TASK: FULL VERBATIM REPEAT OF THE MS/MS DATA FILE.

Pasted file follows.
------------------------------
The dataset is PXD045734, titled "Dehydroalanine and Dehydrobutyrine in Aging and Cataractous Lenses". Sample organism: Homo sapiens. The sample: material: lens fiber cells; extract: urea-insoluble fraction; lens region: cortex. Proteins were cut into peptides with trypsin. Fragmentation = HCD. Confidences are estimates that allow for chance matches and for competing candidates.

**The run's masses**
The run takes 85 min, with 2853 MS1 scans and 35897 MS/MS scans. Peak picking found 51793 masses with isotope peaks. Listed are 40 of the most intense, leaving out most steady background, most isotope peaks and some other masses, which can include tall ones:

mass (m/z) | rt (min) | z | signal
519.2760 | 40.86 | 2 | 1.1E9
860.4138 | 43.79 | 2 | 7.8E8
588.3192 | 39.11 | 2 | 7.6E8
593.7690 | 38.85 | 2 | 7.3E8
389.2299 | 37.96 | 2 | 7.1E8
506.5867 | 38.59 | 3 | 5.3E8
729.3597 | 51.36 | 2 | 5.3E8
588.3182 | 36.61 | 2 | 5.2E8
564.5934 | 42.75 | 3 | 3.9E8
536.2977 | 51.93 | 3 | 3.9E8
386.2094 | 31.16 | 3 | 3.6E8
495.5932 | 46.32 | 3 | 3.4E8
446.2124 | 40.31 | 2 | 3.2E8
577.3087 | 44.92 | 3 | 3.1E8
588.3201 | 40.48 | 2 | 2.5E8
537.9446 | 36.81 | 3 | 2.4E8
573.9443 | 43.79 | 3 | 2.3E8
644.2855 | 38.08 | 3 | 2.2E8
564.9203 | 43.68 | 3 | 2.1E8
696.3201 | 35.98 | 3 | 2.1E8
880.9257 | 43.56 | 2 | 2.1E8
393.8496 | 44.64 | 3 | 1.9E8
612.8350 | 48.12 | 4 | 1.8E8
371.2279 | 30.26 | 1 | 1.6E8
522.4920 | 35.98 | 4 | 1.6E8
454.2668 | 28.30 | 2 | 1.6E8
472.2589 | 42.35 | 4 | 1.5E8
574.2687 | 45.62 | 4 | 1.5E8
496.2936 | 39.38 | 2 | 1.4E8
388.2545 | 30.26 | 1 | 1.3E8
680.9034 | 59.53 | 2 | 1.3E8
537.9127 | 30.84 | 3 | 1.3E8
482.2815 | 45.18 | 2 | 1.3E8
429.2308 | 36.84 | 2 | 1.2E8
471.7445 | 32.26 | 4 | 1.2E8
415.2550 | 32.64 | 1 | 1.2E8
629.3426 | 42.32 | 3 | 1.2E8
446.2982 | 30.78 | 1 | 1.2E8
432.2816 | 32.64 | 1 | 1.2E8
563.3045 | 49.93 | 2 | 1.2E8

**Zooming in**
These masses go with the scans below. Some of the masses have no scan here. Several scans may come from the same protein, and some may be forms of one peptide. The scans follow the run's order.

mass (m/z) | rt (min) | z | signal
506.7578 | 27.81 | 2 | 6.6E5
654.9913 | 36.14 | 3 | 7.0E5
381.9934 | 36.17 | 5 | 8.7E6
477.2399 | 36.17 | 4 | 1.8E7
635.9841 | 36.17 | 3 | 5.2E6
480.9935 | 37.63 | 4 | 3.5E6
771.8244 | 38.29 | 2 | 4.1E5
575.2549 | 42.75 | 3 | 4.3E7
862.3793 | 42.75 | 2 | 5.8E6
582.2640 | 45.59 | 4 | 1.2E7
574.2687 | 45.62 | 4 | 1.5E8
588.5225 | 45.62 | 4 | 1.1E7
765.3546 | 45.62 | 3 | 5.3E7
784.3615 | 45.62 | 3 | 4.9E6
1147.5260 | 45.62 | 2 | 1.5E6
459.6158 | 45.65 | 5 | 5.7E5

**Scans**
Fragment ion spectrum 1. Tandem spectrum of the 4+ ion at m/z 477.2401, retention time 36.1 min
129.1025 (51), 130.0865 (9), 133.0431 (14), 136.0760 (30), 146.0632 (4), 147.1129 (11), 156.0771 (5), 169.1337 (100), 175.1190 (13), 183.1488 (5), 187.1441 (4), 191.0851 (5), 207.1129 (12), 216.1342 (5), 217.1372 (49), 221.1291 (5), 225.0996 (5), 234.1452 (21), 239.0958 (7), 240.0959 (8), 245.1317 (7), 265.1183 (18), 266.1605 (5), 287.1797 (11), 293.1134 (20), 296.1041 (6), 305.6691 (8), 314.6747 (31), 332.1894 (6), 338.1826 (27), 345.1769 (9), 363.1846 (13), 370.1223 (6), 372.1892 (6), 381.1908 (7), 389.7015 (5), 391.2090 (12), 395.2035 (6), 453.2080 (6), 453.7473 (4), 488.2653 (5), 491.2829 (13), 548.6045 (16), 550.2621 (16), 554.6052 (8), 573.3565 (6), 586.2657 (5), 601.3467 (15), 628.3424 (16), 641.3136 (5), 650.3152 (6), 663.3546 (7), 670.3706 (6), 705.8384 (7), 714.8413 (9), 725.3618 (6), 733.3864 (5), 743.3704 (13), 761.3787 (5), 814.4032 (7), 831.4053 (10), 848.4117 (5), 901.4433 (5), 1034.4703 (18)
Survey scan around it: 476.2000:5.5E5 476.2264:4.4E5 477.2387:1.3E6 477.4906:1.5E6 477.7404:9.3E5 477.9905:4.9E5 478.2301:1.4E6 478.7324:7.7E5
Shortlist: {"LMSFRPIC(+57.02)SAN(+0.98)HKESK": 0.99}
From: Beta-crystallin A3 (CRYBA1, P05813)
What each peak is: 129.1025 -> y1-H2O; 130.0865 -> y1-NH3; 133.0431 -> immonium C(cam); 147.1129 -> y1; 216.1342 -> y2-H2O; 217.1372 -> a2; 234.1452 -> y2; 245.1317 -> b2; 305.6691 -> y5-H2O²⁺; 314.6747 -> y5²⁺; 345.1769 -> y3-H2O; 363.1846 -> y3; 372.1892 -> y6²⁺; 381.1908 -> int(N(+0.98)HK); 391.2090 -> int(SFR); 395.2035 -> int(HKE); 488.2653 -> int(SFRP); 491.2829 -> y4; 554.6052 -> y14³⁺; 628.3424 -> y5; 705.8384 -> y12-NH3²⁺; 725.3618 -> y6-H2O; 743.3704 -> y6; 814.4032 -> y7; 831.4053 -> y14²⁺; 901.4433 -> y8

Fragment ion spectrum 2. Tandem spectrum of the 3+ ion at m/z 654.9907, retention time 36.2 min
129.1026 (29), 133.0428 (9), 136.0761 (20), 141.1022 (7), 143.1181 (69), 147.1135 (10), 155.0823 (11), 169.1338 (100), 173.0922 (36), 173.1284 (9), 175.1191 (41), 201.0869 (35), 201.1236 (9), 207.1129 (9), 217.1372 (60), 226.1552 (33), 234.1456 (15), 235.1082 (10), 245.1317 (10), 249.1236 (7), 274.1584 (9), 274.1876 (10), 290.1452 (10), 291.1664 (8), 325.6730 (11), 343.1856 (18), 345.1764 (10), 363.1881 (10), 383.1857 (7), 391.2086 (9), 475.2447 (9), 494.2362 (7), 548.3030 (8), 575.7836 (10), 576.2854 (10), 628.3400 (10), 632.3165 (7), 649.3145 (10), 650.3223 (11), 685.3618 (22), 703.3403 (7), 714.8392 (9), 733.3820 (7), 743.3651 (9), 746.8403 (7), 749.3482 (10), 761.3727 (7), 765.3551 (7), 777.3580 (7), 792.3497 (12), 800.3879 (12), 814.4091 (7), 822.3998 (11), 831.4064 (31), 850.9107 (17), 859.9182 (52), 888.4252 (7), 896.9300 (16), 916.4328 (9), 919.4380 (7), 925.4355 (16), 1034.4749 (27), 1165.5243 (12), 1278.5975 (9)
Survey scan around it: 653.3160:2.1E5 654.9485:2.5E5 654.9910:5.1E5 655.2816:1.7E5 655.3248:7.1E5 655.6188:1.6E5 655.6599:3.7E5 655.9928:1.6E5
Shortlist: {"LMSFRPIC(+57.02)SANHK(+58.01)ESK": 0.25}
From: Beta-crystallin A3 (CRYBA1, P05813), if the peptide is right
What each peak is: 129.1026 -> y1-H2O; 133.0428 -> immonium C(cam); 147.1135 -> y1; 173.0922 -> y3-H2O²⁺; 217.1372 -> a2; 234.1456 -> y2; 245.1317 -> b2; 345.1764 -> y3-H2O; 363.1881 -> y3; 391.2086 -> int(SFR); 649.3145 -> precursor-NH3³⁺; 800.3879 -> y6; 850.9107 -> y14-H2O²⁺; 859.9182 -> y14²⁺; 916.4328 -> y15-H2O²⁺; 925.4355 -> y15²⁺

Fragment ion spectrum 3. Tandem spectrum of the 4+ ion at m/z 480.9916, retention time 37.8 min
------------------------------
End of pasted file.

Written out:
The dataset is PXD045734, titled "Dehydroalanine and Dehydrobutyrine in Aging and Cataractous Lenses". Sample organism: Homo sapiens. The sample: material: lens fiber cells; extract: urea-insoluble fraction; lens region: cortex. Proteins were cut into peptides with trypsin. Fragmentation = HCD. Confidences are estimates that allow for chance matches and for competing candidates.

**The run's masses**
The run takes 85 min, with 2853 MS1 scans and 35897 MS/MS scans. Peak picking found 51793 masses with isotope peaks. Listed are 40 of the most intense, leaving out most steady background, most isotope peaks and some other masses, which can include tall ones:

mass (m/z) | rt (min) | z | signal
519.2760 | 40.86 | 2 | 1.1E9
860.4138 | 43.79 | 2 | 7.8E8
588.3192 | 39.11 | 2 | 7.6E8
593.7690 | 38.85 | 2 | 7.3E8
389.2299 | 37.96 | 2 | 7.1E8
506.5867 | 38.59 | 3 | 5.3E8
729.3597 | 51.36 | 2 | 5.3E8
588.3182 | 36.61 | 2 | 5.2E8
564.5934 | 42.75 | 3 | 3.9E8
536.2977 | 51.93 | 3 | 3.9E8
386.2094 | 31.16 | 3 | 3.6E8
495.5932 | 46.32 | 3 | 3.4E8
446.2124 | 40.31 | 2 | 3.2E8
577.3087 | 44.92 | 3 | 3.1E8
588.3201 | 40.48 | 2 | 2.5E8
537.9446 | 36.81 | 3 | 2.4E8
573.9443 | 43.79 | 3 | 2.3E8
644.2855 | 38.08 | 3 | 2.2E8
564.9203 | 43.68 | 3 | 2.1E8
696.3201 | 35.98 | 3 | 2.1E8
880.9257 | 43.56 | 2 | 2.1E8
393.8496 | 44.64 | 3 | 1.9E8
612.8350 | 48.12 | 4 | 1.8E8
371.2279 | 30.26 | 1 | 1.6E8
522.4920 | 35.98 | 4 | 1.6E8
454.2668 | 28.30 | 2 | 1.6E8
472.2589 | 42.35 | 4 | 1.5E8
574.2687 | 45.62 | 4 | 1.5E8
496.2936 | 39.38 | 2 | 1.4E8
388.2545 | 30.26 | 1 | 1.3E8
680.9034 | 59.53 | 2 | 1.3E8
537.9127 | 30.84 | 3 | 1.3E8
482.2815 | 45.18 | 2 | 1.3E8
429.2308 | 36.84 | 2 | 1.2E8
471.7445 | 32.26 | 4 | 1.2E8
415.2550 | 32.64 | 1 | 1.2E8
629.3426 | 42.32 | 3 | 1.2E8
446.2982 | 30.78 | 1 | 1.2E8
432.2816 | 32.64 | 1 | 1.2E8
563.3045 | 49.93 | 2 | 1.2E8

**Zooming in**
These masses go with the scans below. Some of the masses have no scan here. Several scans may come from the same protein, and some may be forms of one peptide. The scans follow the run's order.

mass (m/z) | rt (min) | z | signal
506.7578 | 27.81 | 2 | 6.6E5
654.9913 | 36.14 | 3 | 7.0E5
381.9934 | 36.17 | 5 | 8.7E6
477.2399 | 36.17 | 4 | 1.8E7
635.9841 | 36.17 | 3 | 5.2E6
480.9935 | 37.63 | 4 | 3.5E6
771.8244 | 38.29 | 2 | 4.1E5
575.2549 | 42.75 | 3 | 4.3E7
862.3793 | 42.75 | 2 | 5.8E6
582.2640 | 45.59 | 4 | 1.2E7
574.2687 | 45.62 | 4 | 1.5E8
588.5225 | 45.62 | 4 | 1.1E7
765.3546 | 45.62 | 3 | 5.3E7
784.3615 | 45.62 | 3 | 4.9E6
1147.5260 | 45.62 | 2 | 1.5E6
459.6158 | 45.65 | 5 | 5.7E5

**Scans**
Fragment ion spectrum 1. Tandem spectrum of the 4+ ion at m/z 477.2401, retention time 36.1 min
129.1025 (51), 130.0865 (9), 133.0431 (14), 136.0760 (30), 146.0632 (4), 147.1129 (11), 156.0771 (5), 169.1337 (100), 175.1190 (13), 183.1488 (5), 187.1441 (4), 191.0851 (5), 207.1129 (12), 216.1342 (5), 217.1372 (49), 221.1291 (5), 225.0996 (5), 234.1452 (21), 239.0958 (7), 240.0959 (8), 245.1317 (7), 265.1183 (18), 266.1605 (5), 287.1797 (11), 293.1134 (20), 296.1041 (6), 305.6691 (8), 314.6747 (31), 332.1894 (6), 338.1826 (27), 345.1769 (9), 363.1846 (13), 370.1223 (6), 372.1892 (6), 381.1908 (7), 389.7015 (5), 391.2090 (12), 395.2035 (6), 453.2080 (6), 453.7473 (4), 488.2653 (5), 491.2829 (13), 548.6045 (16), 550.2621 (16), 554.6052 (8), 573.3565 (6), 586.2657 (5), 601.3467 (15), 628.3424 (16), 641.3136 (5), 650.3152 (6), 663.3546 (7), 670.3706 (6), 705.8384 (7), 714.8413 (9), 725.3618 (6), 733.3864 (5), 743.3704 (13), 761.3787 (5), 814.4032 (7), 831.4053 (10), 848.4117 (5), 901.4433 (5), 1034.4703 (18)
Survey scan around it: 476.2000:5.5E5 476.2264:4.4E5 477.2387:1.3E6 477.4906:1.5E6 477.7404:9.3E5 477.9905:4.9E5 478.2301:1.4E6 478.7324:7.7E5
Shortlist: {"LMSFRPIC(+57.02)SAN(+0.98)HKESK": 0.99}
From: Beta-crystallin A3 (CRYBA1, P05813)
What each peak is: 129.1025 -> y1-H2O; 130.0865 -> y1-NH3; 133.0431 -> immonium C(cam); 147.1129 -> y1; 216.1342 -> y2-H2O; 217.1372 -> a2; 234.1452 -> y2; 245.1317 -> b2; 305.6691 -> y5-H2O²⁺; 314.6747 -> y5²⁺; 345.1769 -> y3-H2O; 363.1846 -> y3; 372.1892 -> y6²⁺; 381.1908 -> int(N(+0.98)HK); 391.2090 -> int(SFR); 395.2035 -> int(HKE); 488.2653 -> int(SFRP); 491.2829 -> y4; 554.6052 -> y14³⁺; 628.3424 -> y5; 705.8384 -> y12-NH3²⁺; 725.3618 -> y6-H2O; 743.3704 -> y6; 814.4032 -> y7; 831.4053 -> y14²⁺; 901.4433 -> y8

Fragment ion spectrum 2. Tandem spectrum of the 3+ ion at m/z 654.9907, retention time 36.2 min
129.1026 (29), 133.0428 (9), 136.0761 (20), 141.1022 (7), 143.1181 (69), 147.1135 (10), 155.0823 (11), 169.1338 (100), 173.0922 (36), 173.1284 (9), 175.1191 (41), 201.0869 (35), 201.1236 (9), 207.1129 (9), 217.1372 (60), 226.1552 (33), 234.1456 (15), 235.1082 (10), 245.1317 (10), 249.1236 (7), 274.1584 (9), 274.1876 (10), 290.1452 (10), 291.1664 (8), 325.6730 (11), 343.1856 (18), 345.1764 (10), 363.1881 (10), 383.1857 (7), 391.2086 (9), 475.2447 (9), 494.2362 (7), 548.3030 (8), 575.7836 (10), 576.2854 (10), 628.3400 (10), 632.3165 (7), 649.3145 (10), 650.3223 (11), 685.3618 (22), 703.3403 (7), 714.8392 (9), 733.3820 (7), 743.3651 (9), 746.8403 (7), 749.3482 (10), 761.3727 (7), 765.3551 (7), 777.3580 (7), 792.3497 (12), 800.3879 (12), 814.4091 (7), 822.3998 (11), 831.4064 (31), 850.9107 (17), 859.9182 (52), 888.4252 (7), 896.9300 (16), 916.4328 (9), 919.4380 (7), 925.4355 (16), 1034.4749 (27), 1165.5243 (12), 1278.5975 (9)
Survey scan around it: 653.3160:2.1E5 654.9485:2.5E5 654.9910:5.1E5 655.2816:1.7E5 655.3248:7.1E5 655.6188:1.6E5 655.6599:3.7E5 655.9928:1.6E5
Shortlist: {"LMSFRPIC(+57.02)SANHK(+58.01)ESK": 0.25}
From: Beta-crystallin A3 (CRYBA1, P05813), if the peptide is right
What each peak is: 129.1026 -> y1-H2O; 133.0428 -> immonium C(cam); 147.1135 -> y1; 173.0922 -> y3-H2O²⁺; 217.1372 -> a2; 234.1456 -> y2; 245.1317 -> b2; 345.1764 -> y3-H2O; 363.1881 -> y3; 391.2086 -> int(SFR); 649.3145 -> precursor-NH3³⁺; 800.3879 -> y6; 850.9107 -> y14-H2O²⁺; 859.9182 -> y14²⁺; 916.4328 -> y15-H2O²⁺; 925.4355 -> y15²⁺

Fragment ion spectrum 3. Tandem spectrum of the 4+ ion at m/z 480.9916, retention time 37.8 min